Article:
Vallejo kidnap suspect Matthew Muller pleaded not guilty Monday to a federal charge that he abducted Denise Huskins last March in a case so strange that local police originally called it a hoax, a claim that has helped turn the incident into a national media sensation.
Muller, a former Marine and Harvard Law School graduate who grew up in Sacramento, did not speak during the brief hearing before U.S. Magistrate Judge Kendall J. Newman in the federal courthouse in downtown Sacramento.
He appeared in an orange jail jumpsuit with his hands cuffed in front of him and attached to a waist chain, and defense attorney Tom Johnson lost his effort to have his client appear in court with less severe security measures.
Johnson has argued that Muller, 38, has appeared previously in Alameda Superior Court without incident and cannot move his arms if he remains fully shackled. Newman noted that Muller had been “exceedingly well-behaved” in previous hearings, but added that the nature of the allegations made it necessary to maintain the security measures for him.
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“I do find that full shackling is appropriate for Mr. Muller,” Newman said before setting the next hearing in the case for Nov. 5.
Muller, who is being held without bail in the Sacramento County jail, is accused of hatching a kidnap plot that resulted in the drugging and abduction of Denise Huskins from the Mare Island home she was sharing with her boyfriend, Aaron Quinn.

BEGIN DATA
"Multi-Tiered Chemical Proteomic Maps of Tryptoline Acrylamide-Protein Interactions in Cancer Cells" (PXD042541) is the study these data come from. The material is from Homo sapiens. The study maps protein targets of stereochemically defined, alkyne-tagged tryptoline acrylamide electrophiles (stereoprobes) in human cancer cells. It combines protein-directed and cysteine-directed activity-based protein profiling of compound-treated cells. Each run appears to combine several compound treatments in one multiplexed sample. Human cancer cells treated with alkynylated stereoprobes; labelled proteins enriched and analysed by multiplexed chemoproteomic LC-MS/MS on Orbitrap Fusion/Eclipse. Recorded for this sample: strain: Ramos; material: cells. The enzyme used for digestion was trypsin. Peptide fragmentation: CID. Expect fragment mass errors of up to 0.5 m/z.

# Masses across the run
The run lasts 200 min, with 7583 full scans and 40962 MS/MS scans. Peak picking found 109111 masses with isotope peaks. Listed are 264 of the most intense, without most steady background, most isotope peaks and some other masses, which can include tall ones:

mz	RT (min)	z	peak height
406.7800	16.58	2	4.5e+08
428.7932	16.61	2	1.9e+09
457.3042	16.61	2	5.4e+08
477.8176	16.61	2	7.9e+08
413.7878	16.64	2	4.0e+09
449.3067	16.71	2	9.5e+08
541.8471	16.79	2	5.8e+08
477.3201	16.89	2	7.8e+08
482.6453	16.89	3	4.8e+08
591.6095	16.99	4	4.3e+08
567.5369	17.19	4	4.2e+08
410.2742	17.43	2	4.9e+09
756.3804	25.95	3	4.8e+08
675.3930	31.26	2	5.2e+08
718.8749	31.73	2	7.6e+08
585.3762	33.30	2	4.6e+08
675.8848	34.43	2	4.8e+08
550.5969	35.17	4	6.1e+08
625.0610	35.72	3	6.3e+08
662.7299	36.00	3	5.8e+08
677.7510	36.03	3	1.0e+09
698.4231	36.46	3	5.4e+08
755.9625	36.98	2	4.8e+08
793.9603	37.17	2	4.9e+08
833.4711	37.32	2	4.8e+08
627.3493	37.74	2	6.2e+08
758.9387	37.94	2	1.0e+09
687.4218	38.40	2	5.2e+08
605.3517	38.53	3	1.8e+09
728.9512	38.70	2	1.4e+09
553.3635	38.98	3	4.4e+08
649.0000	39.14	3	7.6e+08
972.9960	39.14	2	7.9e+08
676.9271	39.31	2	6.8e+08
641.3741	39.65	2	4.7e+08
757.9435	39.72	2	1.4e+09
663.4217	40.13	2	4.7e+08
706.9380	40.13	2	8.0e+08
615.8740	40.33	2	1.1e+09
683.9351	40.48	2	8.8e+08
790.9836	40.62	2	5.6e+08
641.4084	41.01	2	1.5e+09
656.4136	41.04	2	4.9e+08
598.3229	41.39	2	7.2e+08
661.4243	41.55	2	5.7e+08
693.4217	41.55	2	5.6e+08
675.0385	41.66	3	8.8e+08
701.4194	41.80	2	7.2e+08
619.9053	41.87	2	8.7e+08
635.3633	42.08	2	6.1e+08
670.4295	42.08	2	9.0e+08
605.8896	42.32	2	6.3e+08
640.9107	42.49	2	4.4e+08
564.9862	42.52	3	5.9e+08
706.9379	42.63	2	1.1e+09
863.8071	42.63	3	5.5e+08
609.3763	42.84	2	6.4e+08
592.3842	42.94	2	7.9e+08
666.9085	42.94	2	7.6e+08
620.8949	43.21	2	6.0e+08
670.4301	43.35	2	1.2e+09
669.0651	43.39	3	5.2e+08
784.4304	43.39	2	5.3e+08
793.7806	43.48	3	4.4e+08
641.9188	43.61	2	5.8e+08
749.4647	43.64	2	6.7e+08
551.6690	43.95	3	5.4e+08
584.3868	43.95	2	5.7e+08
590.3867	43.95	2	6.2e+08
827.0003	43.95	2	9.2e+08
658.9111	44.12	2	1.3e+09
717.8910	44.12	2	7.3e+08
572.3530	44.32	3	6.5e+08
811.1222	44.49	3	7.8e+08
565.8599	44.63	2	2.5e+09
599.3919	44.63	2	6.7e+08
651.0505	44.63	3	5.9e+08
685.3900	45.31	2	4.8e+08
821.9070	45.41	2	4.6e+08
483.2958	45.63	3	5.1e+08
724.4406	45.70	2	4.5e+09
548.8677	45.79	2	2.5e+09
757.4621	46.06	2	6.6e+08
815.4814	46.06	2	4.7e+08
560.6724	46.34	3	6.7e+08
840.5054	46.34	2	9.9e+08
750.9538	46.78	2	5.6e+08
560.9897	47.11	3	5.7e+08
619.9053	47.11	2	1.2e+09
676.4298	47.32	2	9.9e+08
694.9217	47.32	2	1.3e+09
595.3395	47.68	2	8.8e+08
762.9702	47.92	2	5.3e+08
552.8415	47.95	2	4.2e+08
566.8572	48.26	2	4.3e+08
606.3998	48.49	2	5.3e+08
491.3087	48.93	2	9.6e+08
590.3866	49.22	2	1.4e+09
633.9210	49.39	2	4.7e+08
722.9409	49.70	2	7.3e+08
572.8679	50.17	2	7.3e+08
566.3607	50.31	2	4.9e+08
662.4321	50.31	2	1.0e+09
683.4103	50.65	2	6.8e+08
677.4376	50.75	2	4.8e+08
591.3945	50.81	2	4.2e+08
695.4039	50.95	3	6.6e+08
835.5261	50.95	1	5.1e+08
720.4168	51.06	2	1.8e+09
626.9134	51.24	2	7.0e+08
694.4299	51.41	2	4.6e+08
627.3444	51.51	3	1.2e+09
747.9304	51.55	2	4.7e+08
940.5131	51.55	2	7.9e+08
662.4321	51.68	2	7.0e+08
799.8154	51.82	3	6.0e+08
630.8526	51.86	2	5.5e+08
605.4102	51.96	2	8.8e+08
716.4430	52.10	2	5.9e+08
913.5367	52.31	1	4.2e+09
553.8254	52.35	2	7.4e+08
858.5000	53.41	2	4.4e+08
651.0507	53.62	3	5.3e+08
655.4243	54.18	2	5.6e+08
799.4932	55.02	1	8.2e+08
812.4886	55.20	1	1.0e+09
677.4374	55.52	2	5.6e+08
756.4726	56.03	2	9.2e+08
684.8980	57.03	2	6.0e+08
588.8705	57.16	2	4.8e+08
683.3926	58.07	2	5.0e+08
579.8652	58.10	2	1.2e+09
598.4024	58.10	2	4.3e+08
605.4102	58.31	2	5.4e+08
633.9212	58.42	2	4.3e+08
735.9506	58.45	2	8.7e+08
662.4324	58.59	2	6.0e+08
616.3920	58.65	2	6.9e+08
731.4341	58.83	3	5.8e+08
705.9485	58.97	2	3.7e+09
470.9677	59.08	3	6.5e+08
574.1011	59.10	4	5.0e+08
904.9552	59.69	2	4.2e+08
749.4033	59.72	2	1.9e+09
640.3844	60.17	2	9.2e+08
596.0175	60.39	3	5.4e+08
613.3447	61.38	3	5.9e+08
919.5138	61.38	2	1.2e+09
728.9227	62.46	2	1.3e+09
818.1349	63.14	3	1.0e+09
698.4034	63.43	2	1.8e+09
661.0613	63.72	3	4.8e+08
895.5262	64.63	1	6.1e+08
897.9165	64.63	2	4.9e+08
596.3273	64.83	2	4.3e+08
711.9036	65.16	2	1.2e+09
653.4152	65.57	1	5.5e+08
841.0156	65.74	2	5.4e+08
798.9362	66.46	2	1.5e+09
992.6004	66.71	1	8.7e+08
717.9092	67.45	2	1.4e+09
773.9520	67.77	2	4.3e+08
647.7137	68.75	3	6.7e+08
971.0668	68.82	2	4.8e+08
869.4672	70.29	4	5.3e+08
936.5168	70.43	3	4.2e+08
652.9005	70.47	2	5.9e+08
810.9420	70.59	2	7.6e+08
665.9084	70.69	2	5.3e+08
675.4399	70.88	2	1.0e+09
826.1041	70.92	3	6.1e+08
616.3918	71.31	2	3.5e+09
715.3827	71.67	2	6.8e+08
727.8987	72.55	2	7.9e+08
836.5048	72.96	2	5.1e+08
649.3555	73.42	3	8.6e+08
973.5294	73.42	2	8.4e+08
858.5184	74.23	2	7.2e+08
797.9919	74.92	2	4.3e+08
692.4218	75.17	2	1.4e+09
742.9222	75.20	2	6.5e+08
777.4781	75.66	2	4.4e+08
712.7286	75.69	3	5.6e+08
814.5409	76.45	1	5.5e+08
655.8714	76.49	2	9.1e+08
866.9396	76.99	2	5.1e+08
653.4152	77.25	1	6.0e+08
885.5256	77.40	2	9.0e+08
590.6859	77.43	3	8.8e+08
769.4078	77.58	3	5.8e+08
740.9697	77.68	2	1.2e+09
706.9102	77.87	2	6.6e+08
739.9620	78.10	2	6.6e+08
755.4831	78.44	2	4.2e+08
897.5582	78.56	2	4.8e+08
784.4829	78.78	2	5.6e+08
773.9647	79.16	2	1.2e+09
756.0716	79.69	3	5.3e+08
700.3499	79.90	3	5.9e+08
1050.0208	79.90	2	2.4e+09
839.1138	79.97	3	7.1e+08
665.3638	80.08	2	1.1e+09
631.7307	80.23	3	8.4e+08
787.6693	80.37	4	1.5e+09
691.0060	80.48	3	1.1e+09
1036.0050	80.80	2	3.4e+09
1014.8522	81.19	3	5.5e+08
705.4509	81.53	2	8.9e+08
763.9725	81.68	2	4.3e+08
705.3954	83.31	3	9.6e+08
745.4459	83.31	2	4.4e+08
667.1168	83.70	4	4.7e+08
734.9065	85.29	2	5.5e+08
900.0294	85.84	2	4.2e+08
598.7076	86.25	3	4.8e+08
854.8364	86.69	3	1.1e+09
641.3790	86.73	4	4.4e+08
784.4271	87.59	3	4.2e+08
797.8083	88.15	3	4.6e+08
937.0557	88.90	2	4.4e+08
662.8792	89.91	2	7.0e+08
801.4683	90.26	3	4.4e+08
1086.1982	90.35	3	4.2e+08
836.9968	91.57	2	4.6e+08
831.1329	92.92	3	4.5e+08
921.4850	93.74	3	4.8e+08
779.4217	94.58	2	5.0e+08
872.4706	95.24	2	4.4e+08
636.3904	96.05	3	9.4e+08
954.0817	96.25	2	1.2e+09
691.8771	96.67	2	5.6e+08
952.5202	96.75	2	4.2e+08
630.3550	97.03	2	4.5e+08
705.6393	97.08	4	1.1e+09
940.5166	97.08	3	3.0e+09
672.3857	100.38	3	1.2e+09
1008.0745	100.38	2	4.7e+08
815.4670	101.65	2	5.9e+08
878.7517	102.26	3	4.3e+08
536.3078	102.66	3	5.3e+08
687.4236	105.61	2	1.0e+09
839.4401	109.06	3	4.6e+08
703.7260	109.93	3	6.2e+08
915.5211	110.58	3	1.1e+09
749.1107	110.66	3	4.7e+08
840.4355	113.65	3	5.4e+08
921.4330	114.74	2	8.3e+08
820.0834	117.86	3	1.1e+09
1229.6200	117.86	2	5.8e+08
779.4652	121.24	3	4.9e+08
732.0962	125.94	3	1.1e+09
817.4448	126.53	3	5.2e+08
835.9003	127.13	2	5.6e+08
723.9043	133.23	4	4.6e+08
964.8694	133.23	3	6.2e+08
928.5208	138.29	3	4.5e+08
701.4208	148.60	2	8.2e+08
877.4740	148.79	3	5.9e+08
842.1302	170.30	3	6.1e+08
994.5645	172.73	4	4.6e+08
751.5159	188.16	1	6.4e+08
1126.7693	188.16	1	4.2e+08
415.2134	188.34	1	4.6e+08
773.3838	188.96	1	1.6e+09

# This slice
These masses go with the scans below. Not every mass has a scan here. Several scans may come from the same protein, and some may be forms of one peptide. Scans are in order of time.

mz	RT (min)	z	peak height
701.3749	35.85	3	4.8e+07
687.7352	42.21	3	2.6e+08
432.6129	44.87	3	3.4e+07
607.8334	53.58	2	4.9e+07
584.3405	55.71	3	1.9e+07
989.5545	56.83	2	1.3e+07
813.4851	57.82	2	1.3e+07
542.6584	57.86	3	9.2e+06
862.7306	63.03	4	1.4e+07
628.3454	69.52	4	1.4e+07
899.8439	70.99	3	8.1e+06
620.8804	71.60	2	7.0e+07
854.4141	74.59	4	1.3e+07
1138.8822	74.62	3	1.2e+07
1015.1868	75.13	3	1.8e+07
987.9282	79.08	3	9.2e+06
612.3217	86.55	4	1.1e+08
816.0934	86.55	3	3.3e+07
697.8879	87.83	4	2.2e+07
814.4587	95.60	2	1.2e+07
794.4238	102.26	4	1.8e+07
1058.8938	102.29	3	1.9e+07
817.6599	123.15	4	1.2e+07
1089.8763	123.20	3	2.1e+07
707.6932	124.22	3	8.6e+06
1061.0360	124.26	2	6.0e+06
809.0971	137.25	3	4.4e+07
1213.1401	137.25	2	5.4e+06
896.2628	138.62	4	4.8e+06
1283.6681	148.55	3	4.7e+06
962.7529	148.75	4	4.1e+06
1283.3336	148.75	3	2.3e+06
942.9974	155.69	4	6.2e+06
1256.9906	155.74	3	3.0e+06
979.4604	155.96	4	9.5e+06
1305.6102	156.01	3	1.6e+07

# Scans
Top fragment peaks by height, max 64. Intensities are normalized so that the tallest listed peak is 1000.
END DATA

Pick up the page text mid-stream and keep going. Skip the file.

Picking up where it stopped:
Huskins and Quinn, both 30, were the victims of a break-in by a kidnapper who allegedly drugged them both, warned Quinn he was being watched by a video camera and then left with Huskins in Quinn’s car.
Quinn fell asleep afterward because of the drug, and after he called police the next day to report Huskins’ abduction he ended up as a suspect, according to a legal claim the couple have filed against the city of Vallejo. The claim also states that Huskins was sexually assaulted by her abductor twice in the two days she was held before being released on the streets of Huntington Beach.
Vallejo police originally labeled the incident a “hoax,” something the police chief subsequently apologized for in private letters to the pair.
Johnson requested a jury trial for Muller and has said there will be no deal sought, although he has suggested in the past that his client suffers from mental illness. Muller could spend life in prison if convicted of the single kidnapping count for which he was indicted last week by a federal grand jury.
Muller’s family has appeared at both of the Sacramento hearings held in the case so far, but has declined to speak to reporters drawn from Sacramento and the Bay Area.
However, Steve Reed, a lifelong family friend and former Sacramento police officer, said after court that the allegations have weighed heavily on the Muller family.
“This is national exposure,” said Reed, who was the well-known head of security for Arden Fair mall for years before his retirement in January. “The family is devastated.
“They’re having a very difficult time with it.”
Reed said he had known Muller “since he was a kid.”
“I’ve held him as a baby,” he said.
He added that it was difficult to see Muller in court after watching him grow up into a college graduate and attorney.
“It breaks your heart when you see somebody in shackles and an orange jumpsuit, especially when you have a relationship with them,” he said. “I’m here to support the family, not the alleged acts, but they’re friends of mine and I’m going to be there for them.”
Reed said Muller “is well-aware of what’s going on, obviously, he was an attorney.”
“I want to see the process go through in a timely manner and have it go through in the right way,” Reed added. “And if Matt needs help, I want Matt to get the help he needs.”